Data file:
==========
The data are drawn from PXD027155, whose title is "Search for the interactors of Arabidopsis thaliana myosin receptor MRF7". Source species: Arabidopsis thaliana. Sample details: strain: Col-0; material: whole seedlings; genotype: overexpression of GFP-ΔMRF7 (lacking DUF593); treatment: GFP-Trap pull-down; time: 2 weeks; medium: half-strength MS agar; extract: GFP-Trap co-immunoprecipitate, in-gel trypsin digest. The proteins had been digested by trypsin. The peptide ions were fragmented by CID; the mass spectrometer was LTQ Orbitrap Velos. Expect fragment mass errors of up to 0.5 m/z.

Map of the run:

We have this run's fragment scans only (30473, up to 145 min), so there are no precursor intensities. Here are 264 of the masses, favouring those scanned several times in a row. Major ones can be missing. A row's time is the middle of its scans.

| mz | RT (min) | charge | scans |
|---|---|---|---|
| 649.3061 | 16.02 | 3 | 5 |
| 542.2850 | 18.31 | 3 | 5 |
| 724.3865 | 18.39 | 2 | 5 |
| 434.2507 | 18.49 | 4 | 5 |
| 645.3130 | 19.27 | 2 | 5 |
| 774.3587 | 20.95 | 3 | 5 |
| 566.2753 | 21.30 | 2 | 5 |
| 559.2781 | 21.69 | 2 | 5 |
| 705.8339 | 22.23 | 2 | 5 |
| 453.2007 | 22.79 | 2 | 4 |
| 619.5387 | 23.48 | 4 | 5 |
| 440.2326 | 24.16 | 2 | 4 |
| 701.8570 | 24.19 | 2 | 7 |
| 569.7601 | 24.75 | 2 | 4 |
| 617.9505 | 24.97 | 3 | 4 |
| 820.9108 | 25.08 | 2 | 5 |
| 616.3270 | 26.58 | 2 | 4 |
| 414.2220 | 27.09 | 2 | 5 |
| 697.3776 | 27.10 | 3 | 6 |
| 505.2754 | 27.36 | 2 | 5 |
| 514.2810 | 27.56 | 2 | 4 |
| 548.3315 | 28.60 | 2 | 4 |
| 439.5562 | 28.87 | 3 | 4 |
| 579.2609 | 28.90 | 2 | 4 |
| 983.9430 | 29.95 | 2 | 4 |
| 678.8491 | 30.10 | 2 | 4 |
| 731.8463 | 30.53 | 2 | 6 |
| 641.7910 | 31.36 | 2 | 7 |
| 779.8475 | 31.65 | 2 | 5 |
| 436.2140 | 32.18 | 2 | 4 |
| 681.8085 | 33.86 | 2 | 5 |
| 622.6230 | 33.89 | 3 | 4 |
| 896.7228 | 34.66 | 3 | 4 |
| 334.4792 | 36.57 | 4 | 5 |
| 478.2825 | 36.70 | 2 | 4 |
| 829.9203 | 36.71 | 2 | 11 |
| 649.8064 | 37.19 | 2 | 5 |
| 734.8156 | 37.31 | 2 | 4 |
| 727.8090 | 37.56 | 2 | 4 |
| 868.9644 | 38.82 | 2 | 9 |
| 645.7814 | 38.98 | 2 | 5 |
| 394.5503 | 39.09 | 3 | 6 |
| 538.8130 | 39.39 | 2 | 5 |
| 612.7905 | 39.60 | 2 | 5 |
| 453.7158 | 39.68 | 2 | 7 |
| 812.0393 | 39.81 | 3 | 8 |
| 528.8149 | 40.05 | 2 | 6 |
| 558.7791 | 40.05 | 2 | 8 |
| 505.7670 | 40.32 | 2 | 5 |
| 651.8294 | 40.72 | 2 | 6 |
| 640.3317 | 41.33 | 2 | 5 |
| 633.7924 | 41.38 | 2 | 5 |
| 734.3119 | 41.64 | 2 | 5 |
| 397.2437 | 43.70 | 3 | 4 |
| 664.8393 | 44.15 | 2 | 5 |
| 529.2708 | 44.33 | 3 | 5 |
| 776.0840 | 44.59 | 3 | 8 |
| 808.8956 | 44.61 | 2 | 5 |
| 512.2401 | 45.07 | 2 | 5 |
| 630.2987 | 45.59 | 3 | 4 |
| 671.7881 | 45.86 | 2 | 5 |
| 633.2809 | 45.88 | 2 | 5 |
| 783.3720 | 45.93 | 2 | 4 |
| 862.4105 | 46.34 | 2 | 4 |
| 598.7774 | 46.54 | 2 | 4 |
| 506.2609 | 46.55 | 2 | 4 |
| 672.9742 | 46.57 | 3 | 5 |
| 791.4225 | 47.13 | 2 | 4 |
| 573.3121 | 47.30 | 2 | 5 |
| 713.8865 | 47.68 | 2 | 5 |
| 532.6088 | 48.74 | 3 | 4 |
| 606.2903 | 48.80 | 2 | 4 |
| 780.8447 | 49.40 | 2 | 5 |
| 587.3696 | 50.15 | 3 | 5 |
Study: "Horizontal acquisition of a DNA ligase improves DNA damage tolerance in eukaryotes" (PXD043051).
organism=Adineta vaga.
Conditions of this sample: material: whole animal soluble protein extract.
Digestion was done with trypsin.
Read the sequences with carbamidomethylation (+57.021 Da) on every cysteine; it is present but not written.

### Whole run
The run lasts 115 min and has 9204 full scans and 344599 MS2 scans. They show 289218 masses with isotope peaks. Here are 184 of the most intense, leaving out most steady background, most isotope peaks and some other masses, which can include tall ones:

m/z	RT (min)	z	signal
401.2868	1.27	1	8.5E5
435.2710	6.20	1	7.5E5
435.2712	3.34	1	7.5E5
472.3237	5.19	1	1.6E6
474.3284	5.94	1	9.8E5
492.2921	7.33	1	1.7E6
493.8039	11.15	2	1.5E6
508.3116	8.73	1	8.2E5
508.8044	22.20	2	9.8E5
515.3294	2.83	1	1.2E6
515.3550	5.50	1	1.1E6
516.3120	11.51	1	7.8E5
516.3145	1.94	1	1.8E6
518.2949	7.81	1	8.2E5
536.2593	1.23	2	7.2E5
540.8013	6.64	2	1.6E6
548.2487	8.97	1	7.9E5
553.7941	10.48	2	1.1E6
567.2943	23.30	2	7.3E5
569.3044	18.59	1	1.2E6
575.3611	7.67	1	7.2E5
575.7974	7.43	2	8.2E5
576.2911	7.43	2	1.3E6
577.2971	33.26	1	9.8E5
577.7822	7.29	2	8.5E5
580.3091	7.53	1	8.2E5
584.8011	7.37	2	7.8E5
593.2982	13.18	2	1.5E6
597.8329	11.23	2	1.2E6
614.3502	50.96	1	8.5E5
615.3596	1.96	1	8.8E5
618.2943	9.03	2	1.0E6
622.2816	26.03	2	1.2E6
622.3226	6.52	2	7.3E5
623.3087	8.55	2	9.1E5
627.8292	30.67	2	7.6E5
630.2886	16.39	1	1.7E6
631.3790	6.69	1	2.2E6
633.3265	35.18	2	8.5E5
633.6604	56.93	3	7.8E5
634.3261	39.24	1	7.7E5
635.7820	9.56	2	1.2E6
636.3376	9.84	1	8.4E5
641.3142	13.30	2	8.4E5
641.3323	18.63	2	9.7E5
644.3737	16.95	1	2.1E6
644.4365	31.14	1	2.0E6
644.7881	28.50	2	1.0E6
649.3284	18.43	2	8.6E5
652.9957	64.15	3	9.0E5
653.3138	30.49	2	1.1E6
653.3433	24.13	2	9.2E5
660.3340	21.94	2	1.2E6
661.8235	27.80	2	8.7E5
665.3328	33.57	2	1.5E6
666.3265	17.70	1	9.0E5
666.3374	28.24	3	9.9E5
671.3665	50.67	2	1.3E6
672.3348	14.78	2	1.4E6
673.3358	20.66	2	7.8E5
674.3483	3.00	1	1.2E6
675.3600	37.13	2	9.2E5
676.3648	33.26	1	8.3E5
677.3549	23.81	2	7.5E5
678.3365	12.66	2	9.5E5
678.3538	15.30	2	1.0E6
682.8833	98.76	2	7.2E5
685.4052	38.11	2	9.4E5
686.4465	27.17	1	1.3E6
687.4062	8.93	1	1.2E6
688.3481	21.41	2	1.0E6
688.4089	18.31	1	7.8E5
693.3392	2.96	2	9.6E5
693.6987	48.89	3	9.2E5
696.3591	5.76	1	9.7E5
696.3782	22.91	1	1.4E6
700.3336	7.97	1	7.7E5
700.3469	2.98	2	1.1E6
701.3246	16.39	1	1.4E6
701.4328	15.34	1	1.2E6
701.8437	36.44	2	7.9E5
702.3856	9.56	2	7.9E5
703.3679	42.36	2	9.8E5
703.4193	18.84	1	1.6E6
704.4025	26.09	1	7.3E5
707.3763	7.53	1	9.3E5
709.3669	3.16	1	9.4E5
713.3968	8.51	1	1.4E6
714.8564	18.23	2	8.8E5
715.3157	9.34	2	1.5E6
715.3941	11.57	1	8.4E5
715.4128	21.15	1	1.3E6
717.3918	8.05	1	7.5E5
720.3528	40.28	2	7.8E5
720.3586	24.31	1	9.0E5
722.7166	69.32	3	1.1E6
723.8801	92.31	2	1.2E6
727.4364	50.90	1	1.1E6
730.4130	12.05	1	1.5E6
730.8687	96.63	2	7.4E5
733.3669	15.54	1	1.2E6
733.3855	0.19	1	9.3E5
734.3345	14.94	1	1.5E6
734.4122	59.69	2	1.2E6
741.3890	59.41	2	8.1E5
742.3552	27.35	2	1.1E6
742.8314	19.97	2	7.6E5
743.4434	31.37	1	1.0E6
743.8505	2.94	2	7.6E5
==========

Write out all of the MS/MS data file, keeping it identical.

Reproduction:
The data are drawn from PXD027155, whose title is "Search for the interactors of Arabidopsis thaliana myosin receptor MRF7". Source species: Arabidopsis thaliana. Sample details: strain: Col-0; material: whole seedlings; genotype: overexpression of GFP-ΔMRF7 (lacking DUF593); treatment: GFP-Trap pull-down; time: 2 weeks; medium: half-strength MS agar; extract: GFP-Trap co-immunoprecipitate, in-gel trypsin digest. The proteins had been digested by trypsin. The peptide ions were fragmented by CID; the mass spectrometer was LTQ Orbitrap Velos. Expect fragment mass errors of up to 0.5 m/z.

Map of the run:

We have this run's fragment scans only (30473, up to 145 min), so there are no precursor intensities. Here are 264 of the masses, favouring those scanned several times in a row. Major ones can be missing. A row's time is the middle of its scans.

| mz | RT (min) | charge | scans |
|---|---|---|---|
| 649.3061 | 16.02 | 3 | 5 |
| 542.2850 | 18.31 | 3 | 5 |
| 724.3865 | 18.39 | 2 | 5 |
| 434.2507 | 18.49 | 4 | 5 |
| 645.3130 | 19.27 | 2 | 5 |
| 774.3587 | 20.95 | 3 | 5 |
| 566.2753 | 21.30 | 2 | 5 |
| 559.2781 | 21.69 | 2 | 5 |
| 705.8339 | 22.23 | 2 | 5 |
| 453.2007 | 22.79 | 2 | 4 |
| 619.5387 | 23.48 | 4 | 5 |
| 440.2326 | 24.16 | 2 | 4 |
| 701.8570 | 24.19 | 2 | 7 |
| 569.7601 | 24.75 | 2 | 4 |
| 617.9505 | 24.97 | 3 | 4 |
| 820.9108 | 25.08 | 2 | 5 |
| 616.3270 | 26.58 | 2 | 4 |
| 414.2220 | 27.09 | 2 | 5 |
| 697.3776 | 27.10 | 3 | 6 |
| 505.2754 | 27.36 | 2 | 5 |
| 514.2810 | 27.56 | 2 | 4 |
| 548.3315 | 28.60 | 2 | 4 |
| 439.5562 | 28.87 | 3 | 4 |
| 579.2609 | 28.90 | 2 | 4 |
| 983.9430 | 29.95 | 2 | 4 |
| 678.8491 | 30.10 | 2 | 4 |
| 731.8463 | 30.53 | 2 | 6 |
| 641.7910 | 31.36 | 2 | 7 |
| 779.8475 | 31.65 | 2 | 5 |
| 436.2140 | 32.18 | 2 | 4 |
| 681.8085 | 33.86 | 2 | 5 |
| 622.6230 | 33.89 | 3 | 4 |
| 896.7228 | 34.66 | 3 | 4 |
| 334.4792 | 36.57 | 4 | 5 |
| 478.2825 | 36.70 | 2 | 4 |
| 829.9203 | 36.71 | 2 | 11 |
| 649.8064 | 37.19 | 2 | 5 |
| 734.8156 | 37.31 | 2 | 4 |
| 727.8090 | 37.56 | 2 | 4 |
| 868.9644 | 38.82 | 2 | 9 |
| 645.7814 | 38.98 | 2 | 5 |
| 394.5503 | 39.09 | 3 | 6 |
| 538.8130 | 39.39 | 2 | 5 |
| 612.7905 | 39.60 | 2 | 5 |
| 453.7158 | 39.68 | 2 | 7 |
| 812.0393 | 39.81 | 3 | 8 |
| 528.8149 | 40.05 | 2 | 6 |
| 558.7791 | 40.05 | 2 | 8 |
| 505.7670 | 40.32 | 2 | 5 |
| 651.8294 | 40.72 | 2 | 6 |
| 640.3317 | 41.33 | 2 | 5 |
| 633.7924 | 41.38 | 2 | 5 |
| 734.3119 | 41.64 | 2 | 5 |
| 397.2437 | 43.70 | 3 | 4 |
| 664.8393 | 44.15 | 2 | 5 |
| 529.2708 | 44.33 | 3 | 5 |
| 776.0840 | 44.59 | 3 | 8 |
| 808.8956 | 44.61 | 2 | 5 |
| 512.2401 | 45.07 | 2 | 5 |
| 630.2987 | 45.59 | 3 | 4 |
| 671.7881 | 45.86 | 2 | 5 |
| 633.2809 | 45.88 | 2 | 5 |
| 783.3720 | 45.93 | 2 | 4 |
| 862.4105 | 46.34 | 2 | 4 |
| 598.7774 | 46.54 | 2 | 4 |
| 506.2609 | 46.55 | 2 | 4 |
| 672.9742 | 46.57 | 3 | 5 |
| 791.4225 | 47.13 | 2 | 4 |
| 573.3121 | 47.30 | 2 | 5 |
| 713.8865 | 47.68 | 2 | 5 |
| 532.6088 | 48.74 | 3 | 4 |
| 606.2903 | 48.80 | 2 | 4 |
| 780.8447 | 49.40 | 2 | 5 |
| 587.3696 | 50.15 | 3 | 5 |
Study: "Horizontal acquisition of a DNA ligase improves DNA damage tolerance in eukaryotes" (PXD043051).
organism=Adineta vaga.
Conditions of this sample: material: whole animal soluble protein extract.
Digestion was done with trypsin.
Read the sequences with carbamidomethylation (+57.021 Da) on every cysteine; it is present but not written.

### Whole run
The run lasts 115 min and has 9204 full scans and 344599 MS2 scans. They show 289218 masses with isotope peaks. Here are 184 of the most intense, leaving out most steady background, most isotope peaks and some other masses, which can include tall ones:

m/z	RT (min)	z	signal
401.2868	1.27	1	8.5E5
435.2710	6.20	1	7.5E5
435.2712	3.34	1	7.5E5
472.3237	5.19	1	1.6E6
474.3284	5.94	1	9.8E5
492.2921	7.33	1	1.7E6
493.8039	11.15	2	1.5E6
508.3116	8.73	1	8.2E5
508.8044	22.20	2	9.8E5
515.3294	2.83	1	1.2E6
515.3550	5.50	1	1.1E6
516.3120	11.51	1	7.8E5
516.3145	1.94	1	1.8E6
518.2949	7.81	1	8.2E5
536.2593	1.23	2	7.2E5
540.8013	6.64	2	1.6E6
548.2487	8.97	1	7.9E5
553.7941	10.48	2	1.1E6
567.2943	23.30	2	7.3E5
569.3044	18.59	1	1.2E6
575.3611	7.67	1	7.2E5
575.7974	7.43	2	8.2E5
576.2911	7.43	2	1.3E6
577.2971	33.26	1	9.8E5
577.7822	7.29	2	8.5E5
580.3091	7.53	1	8.2E5
584.8011	7.37	2	7.8E5
593.2982	13.18	2	1.5E6
597.8329	11.23	2	1.2E6
614.3502	50.96	1	8.5E5
615.3596	1.96	1	8.8E5
618.2943	9.03	2	1.0E6
622.2816	26.03	2	1.2E6
622.3226	6.52	2	7.3E5
623.3087	8.55	2	9.1E5
627.8292	30.67	2	7.6E5
630.2886	16.39	1	1.7E6
631.3790	6.69	1	2.2E6
633.3265	35.18	2	8.5E5
633.6604	56.93	3	7.8E5
634.3261	39.24	1	7.7E5
635.7820	9.56	2	1.2E6
636.3376	9.84	1	8.4E5
641.3142	13.30	2	8.4E5
641.3323	18.63	2	9.7E5
644.3737	16.95	1	2.1E6
644.4365	31.14	1	2.0E6
644.7881	28.50	2	1.0E6
649.3284	18.43	2	8.6E5
652.9957	64.15	3	9.0E5
653.3138	30.49	2	1.1E6
653.3433	24.13	2	9.2E5
660.3340	21.94	2	1.2E6
661.8235	27.80	2	8.7E5
665.3328	33.57	2	1.5E6
666.3265	17.70	1	9.0E5
666.3374	28.24	3	9.9E5
671.3665	50.67	2	1.3E6
672.3348	14.78	2	1.4E6
673.3358	20.66	2	7.8E5
674.3483	3.00	1	1.2E6
675.3600	37.13	2	9.2E5
676.3648	33.26	1	8.3E5
677.3549	23.81	2	7.5E5
678.3365	12.66	2	9.5E5
678.3538	15.30	2	1.0E6
682.8833	98.76	2	7.2E5
685.4052	38.11	2	9.4E5
686.4465	27.17	1	1.3E6
687.4062	8.93	1	1.2E6
688.3481	21.41	2	1.0E6
688.4089	18.31	1	7.8E5
693.3392	2.96	2	9.6E5
693.6987	48.89	3	9.2E5
696.3591	5.76	1	9.7E5
696.3782	22.91	1	1.4E6
700.3336	7.97	1	7.7E5
700.3469	2.98	2	1.1E6
701.3246	16.39	1	1.4E6
701.4328	15.34	1	1.2E6
701.8437	36.44	2	7.9E5
702.3856	9.56	2	7.9E5
703.3679	42.36	2	9.8E5
703.4193	18.84	1	1.6E6
704.4025	26.09	1	7.3E5
707.3763	7.53	1	9.3E5
709.3669	3.16	1	9.4E5
713.3968	8.51	1	1.4E6
714.8564	18.23	2	8.8E5
715.3157	9.34	2	1.5E6
715.3941	11.57	1	8.4E5
715.4128	21.15	1	1.3E6
717.3918	8.05	1	7.5E5
720.3528	40.28	2	7.8E5
720.3586	24.31	1	9.0E5
722.7166	69.32	3	1.1E6
723.8801	92.31	2	1.2E6
727.4364	50.90	1	1.1E6
730.4130	12.05	1	1.5E6
730.8687	96.63	2	7.4E5
733.3669	15.54	1	1.2E6
733.3855	0.19	1	9.3E5
734.3345	14.94	1	1.5E6
734.4122	59.69	2	1.2E6
741.3890	59.41	2	8.1E5
742.3552	27.35	2	1.1E6
742.8314	19.97	2	7.6E5
743.4434	31.37	1	1.0E6
743.8505	2.94	2	7.6E5